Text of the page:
Breast cancer survivors who want to become pregnant often question whether their cancer history may stimulate recurrence of their disease, and worry that their children may have a higher risk of birth defects and are at higher risk of developing cancer. You may have these same questions, concerns, and/or worry. The following discussion provides some evidence to help address your concerns.
Effects of Pregnancy After Breast Cancer on Recurrence
Research studies, to date, do not show an increased risk of recurrence based only on becoming pregnant. Here is a summary of the study findings:
- Women who have a full term pregnancy after treatment had a slightly reduced risk of death compared with women who had no full term pregnancy.
- Miscarriage or induced abortion after breast cancer treatment had no effect on health.
- There may be a “healthy mother effect” of treatment showing that women who become pregnant after breast cancer are more likely free of disease than women who do not have a pregnancy after treatment.
- Hormonal changes that come with pregnancy after breast cancer have little effect on health.
- The rate of miscarriage among women with breast cancer was slightly.
higher than women who had never had breast cancer. The difference may be the result of a different hormone levels after treatment.
- Pregnancy after breast cancer does not have a bad effect on women with early-stage breast cancer. This may be due to being a “healthy patient”, but the pregnancy may also have a protective effect.
- Infants born to mothers with breast cancer do not have an increased risk of low-birth weight or birth defects compared with women who have never had breast cancer.
- In summary, the clinical evidence shows that women with breast cancer do not have bad clinical outcomes with pregnancy after breast cancer treatment.
Having Children After Breast Cancer
You may be wondering what the experience is like for other women who became pregnant and had children after treatment for breast cancer. One study showed:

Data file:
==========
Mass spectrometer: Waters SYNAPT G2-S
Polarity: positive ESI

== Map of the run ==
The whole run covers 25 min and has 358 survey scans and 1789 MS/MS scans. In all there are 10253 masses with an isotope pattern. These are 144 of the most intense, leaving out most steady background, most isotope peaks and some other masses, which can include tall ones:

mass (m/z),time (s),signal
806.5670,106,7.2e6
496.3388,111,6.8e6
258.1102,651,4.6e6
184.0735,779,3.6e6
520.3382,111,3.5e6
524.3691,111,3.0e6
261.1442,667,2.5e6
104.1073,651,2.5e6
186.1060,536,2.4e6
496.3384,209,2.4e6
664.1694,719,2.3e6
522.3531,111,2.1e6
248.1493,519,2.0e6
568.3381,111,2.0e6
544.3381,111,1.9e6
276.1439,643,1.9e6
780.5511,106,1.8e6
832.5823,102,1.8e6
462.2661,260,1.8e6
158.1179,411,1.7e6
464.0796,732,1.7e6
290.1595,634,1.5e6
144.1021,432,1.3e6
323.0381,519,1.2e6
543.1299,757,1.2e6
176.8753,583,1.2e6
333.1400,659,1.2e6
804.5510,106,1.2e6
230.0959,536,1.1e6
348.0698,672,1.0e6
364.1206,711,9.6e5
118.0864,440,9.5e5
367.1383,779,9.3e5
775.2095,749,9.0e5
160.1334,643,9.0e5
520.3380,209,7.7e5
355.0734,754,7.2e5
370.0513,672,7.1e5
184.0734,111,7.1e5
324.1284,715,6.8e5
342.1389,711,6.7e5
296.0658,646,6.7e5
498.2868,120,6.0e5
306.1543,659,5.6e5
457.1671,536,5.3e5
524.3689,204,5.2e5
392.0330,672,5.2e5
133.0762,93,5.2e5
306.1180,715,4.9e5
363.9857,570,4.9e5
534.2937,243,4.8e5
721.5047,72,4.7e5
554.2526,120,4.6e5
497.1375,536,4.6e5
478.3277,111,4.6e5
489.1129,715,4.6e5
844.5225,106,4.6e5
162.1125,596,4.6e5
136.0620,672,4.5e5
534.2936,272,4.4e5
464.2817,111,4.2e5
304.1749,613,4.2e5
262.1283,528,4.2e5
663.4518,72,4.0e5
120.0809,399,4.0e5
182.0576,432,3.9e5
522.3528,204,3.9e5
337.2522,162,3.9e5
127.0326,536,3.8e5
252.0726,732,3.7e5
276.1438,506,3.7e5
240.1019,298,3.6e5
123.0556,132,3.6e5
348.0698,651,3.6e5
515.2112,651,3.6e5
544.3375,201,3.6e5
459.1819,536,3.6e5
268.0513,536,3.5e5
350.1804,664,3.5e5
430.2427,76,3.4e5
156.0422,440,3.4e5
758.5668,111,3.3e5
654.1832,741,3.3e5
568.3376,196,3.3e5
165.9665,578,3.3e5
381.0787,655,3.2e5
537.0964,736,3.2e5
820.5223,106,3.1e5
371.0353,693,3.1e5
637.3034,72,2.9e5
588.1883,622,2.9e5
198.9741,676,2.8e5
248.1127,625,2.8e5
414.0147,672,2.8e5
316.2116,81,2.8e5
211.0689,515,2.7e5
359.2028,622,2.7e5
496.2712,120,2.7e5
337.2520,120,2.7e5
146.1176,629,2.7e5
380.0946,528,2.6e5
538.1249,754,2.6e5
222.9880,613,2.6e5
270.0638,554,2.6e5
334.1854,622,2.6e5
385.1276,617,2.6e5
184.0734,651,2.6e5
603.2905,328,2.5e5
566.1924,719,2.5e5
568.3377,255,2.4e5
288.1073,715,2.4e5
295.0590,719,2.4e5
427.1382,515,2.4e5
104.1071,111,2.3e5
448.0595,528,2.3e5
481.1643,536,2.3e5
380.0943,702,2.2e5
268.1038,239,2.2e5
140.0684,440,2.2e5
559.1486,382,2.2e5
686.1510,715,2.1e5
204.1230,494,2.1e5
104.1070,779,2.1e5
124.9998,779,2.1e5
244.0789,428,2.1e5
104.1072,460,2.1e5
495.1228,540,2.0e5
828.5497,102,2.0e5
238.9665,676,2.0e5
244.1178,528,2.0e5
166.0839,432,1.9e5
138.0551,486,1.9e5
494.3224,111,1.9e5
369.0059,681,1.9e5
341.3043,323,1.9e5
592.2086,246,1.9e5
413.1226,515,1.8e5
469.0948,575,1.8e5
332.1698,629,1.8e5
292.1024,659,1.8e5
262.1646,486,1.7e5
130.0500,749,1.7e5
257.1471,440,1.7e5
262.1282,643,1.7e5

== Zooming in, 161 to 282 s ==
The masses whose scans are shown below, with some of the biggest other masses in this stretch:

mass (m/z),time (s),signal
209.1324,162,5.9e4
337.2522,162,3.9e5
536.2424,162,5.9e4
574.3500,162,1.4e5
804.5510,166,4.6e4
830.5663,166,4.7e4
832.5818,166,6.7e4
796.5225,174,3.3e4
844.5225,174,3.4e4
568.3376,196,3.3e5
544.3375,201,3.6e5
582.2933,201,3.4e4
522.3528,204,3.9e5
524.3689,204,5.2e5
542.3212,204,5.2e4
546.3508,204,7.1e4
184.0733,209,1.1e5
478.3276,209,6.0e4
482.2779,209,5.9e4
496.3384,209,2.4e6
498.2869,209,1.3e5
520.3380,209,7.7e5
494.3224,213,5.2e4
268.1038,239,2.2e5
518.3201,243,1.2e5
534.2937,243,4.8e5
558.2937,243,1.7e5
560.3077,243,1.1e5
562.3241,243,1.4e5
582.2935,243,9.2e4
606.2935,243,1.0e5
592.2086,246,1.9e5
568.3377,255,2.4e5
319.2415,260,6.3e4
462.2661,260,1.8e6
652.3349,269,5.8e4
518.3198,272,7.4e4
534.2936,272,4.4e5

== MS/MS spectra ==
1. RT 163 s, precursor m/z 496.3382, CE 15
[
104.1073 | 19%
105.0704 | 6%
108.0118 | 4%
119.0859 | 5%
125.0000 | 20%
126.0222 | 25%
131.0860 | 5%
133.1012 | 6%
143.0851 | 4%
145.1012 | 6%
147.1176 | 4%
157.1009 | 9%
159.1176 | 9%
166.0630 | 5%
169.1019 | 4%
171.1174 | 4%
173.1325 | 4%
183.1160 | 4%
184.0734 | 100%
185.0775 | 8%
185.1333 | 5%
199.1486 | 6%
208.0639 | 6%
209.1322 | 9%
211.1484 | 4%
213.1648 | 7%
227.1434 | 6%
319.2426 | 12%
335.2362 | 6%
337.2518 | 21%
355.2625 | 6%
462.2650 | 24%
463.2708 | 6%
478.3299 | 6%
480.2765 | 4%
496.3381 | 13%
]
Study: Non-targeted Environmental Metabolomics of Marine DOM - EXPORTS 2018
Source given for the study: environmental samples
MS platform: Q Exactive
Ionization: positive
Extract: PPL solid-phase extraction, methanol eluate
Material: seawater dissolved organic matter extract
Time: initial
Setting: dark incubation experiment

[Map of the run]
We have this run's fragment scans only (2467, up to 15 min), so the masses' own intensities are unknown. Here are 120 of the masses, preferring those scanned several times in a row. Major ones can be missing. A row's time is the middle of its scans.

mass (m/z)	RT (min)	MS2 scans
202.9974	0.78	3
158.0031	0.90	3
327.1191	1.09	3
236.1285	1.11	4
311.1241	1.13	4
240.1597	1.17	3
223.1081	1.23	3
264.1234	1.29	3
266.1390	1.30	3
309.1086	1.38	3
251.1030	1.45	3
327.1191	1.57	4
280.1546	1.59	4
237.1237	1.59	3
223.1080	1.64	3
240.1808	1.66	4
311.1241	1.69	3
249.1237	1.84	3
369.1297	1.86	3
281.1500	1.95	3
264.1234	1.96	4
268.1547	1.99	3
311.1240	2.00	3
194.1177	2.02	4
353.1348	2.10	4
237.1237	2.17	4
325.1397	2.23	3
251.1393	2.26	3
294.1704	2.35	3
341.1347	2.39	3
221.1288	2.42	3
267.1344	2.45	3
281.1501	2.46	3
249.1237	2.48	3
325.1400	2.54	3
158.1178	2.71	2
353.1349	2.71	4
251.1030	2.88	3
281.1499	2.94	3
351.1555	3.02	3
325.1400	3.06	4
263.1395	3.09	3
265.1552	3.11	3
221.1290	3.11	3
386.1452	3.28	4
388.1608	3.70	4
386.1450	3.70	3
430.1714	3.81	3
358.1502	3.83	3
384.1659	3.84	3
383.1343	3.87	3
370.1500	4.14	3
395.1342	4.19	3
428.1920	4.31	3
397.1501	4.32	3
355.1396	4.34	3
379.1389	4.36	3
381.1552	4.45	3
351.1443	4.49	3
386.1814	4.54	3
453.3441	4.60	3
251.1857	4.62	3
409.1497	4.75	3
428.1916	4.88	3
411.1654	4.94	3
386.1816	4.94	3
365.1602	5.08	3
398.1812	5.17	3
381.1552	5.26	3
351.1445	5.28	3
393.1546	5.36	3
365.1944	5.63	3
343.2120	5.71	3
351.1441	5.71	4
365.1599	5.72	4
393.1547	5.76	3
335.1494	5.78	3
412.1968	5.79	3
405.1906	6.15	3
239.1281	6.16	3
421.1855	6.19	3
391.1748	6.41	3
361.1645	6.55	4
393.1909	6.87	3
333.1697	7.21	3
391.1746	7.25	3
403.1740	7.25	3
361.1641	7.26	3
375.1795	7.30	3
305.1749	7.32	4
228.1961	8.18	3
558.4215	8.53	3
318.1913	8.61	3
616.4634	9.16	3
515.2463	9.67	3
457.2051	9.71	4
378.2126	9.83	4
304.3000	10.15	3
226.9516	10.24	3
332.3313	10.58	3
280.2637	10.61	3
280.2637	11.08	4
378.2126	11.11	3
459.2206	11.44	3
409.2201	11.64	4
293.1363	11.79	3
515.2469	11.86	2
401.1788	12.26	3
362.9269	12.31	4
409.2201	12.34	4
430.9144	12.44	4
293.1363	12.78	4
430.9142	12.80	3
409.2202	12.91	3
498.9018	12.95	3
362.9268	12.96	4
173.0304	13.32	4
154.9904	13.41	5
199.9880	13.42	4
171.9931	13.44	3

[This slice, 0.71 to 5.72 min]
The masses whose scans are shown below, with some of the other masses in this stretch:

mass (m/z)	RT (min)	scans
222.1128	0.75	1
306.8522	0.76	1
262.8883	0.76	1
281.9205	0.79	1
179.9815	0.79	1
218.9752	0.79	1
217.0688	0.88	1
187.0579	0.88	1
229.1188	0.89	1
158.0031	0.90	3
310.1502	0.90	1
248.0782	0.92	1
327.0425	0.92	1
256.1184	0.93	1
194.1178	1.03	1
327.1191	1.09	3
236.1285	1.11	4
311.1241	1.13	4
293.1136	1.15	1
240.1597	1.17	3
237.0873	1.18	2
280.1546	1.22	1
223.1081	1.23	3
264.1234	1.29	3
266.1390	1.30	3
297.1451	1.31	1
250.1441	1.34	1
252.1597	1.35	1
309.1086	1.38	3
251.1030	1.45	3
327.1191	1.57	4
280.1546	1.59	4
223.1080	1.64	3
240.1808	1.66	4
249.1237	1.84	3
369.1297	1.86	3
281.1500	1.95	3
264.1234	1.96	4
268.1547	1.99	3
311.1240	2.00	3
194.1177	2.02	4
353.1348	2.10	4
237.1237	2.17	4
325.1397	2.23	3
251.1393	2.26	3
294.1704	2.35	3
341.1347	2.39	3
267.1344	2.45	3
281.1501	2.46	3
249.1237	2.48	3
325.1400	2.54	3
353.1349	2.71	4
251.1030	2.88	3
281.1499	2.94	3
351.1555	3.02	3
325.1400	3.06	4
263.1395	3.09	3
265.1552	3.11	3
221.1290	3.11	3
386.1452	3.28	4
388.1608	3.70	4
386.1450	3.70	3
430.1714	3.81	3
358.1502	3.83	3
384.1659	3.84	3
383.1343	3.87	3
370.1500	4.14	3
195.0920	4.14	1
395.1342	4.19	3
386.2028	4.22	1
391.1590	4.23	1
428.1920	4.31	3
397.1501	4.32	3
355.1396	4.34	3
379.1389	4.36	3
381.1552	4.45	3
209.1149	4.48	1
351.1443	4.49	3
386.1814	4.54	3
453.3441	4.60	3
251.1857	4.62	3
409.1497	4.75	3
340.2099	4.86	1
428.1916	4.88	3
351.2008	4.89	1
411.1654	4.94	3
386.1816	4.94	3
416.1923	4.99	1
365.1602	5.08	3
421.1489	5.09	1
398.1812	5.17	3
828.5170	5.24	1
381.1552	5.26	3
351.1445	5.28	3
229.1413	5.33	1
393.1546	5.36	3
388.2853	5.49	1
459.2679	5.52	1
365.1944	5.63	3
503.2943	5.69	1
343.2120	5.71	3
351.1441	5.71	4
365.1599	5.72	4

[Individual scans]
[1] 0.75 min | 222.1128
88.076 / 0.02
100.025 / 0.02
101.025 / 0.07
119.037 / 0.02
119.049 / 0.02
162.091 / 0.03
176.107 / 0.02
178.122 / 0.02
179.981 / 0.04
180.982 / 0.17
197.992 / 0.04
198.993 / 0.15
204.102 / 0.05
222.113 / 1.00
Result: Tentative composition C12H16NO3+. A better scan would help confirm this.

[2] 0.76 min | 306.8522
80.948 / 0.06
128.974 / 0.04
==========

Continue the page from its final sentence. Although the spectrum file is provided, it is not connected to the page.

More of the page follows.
- Women were eager to resume their life goals that were temporarily put on hold by breast cancer.
- Becoming pregnant, starting, or completing a family were very important at the time of their diagnosis.
- Having children held many meanings. These include:
- Becoming pregnant and having children meant that they were “cured” and that they felt well enough to look forward to a future.
- Having children meant reconnecting with their peers, friends, and family.
- Having children made women want to “get well” again.
- Young women with pregnancy after breast cancer believed that having a family had the greatest impact on their quality of life. Children gave them a reason to start their day and helped them return to a “normal” life.
- They were concerned about their breast cancer possibly coming back. Even if you have a good prognosis, it might be helpful to have a talk about the “what ifs” – that breast cancer may come back in the future, and how you feel about having a history of breast cancer in your overall family planning and decision-making.
- Women were very concerned over the need to be followed up and seen by their oncology team for breast exams and mammograms before pregnancy and about not having mammography during their pregnancy.
- Having a realistic view about having a normal pregnancy.
- Learning to live with and manage uncertainty over the future.
- Having love and support from a spouse or significant other.
- Knowing the difference between a personal and medical decision-making. Personal decisions that they made for their lives may not be the same as the oncology team’s decision about their future.
- Accepting that family members may express concerns about their decision to become pregnant. Family members may not agree with your decisions, but be ready to answer their questions and let them know that you have made the best decision for you.
Concerns about the Health of the Child
- You may be concerned that your child may have an increased risk of developing birth defects or cancer because of your cancer history.
- Studies do not show that children born to either male or female cancer survivors have any more birth defects than normal.
- Studies do show that women who received abdominal (stomach area, not breast) radiation at a young age have a higher risk of birth defects, complicated pregnancy, and low-birth weight infants.
- Unless there is a known inherited cancer risk (such as BRCA gene mutation), children born to cancer survivors do not have a higher risk of developing cancer themselves.
Concerns about breastfeeding
- Breastfeeding may be difficult or not possible on the affected side if you received radiation after a lumpectomy.
- The breast that received radiation may not produce much milk, but your other breast should be able to produce enough milk for your baby.
- Be sure to breastfeed when your baby is hungry to encourage a good milk supply.
- You may wish to talk to a breastfeeding expert (lactation consultant) if you choose to breastfeed. Most hospitals have these on staff.
- Women who have undergone mastectomy and/or reconstruction will not be able to breastfeed on the affected side/s.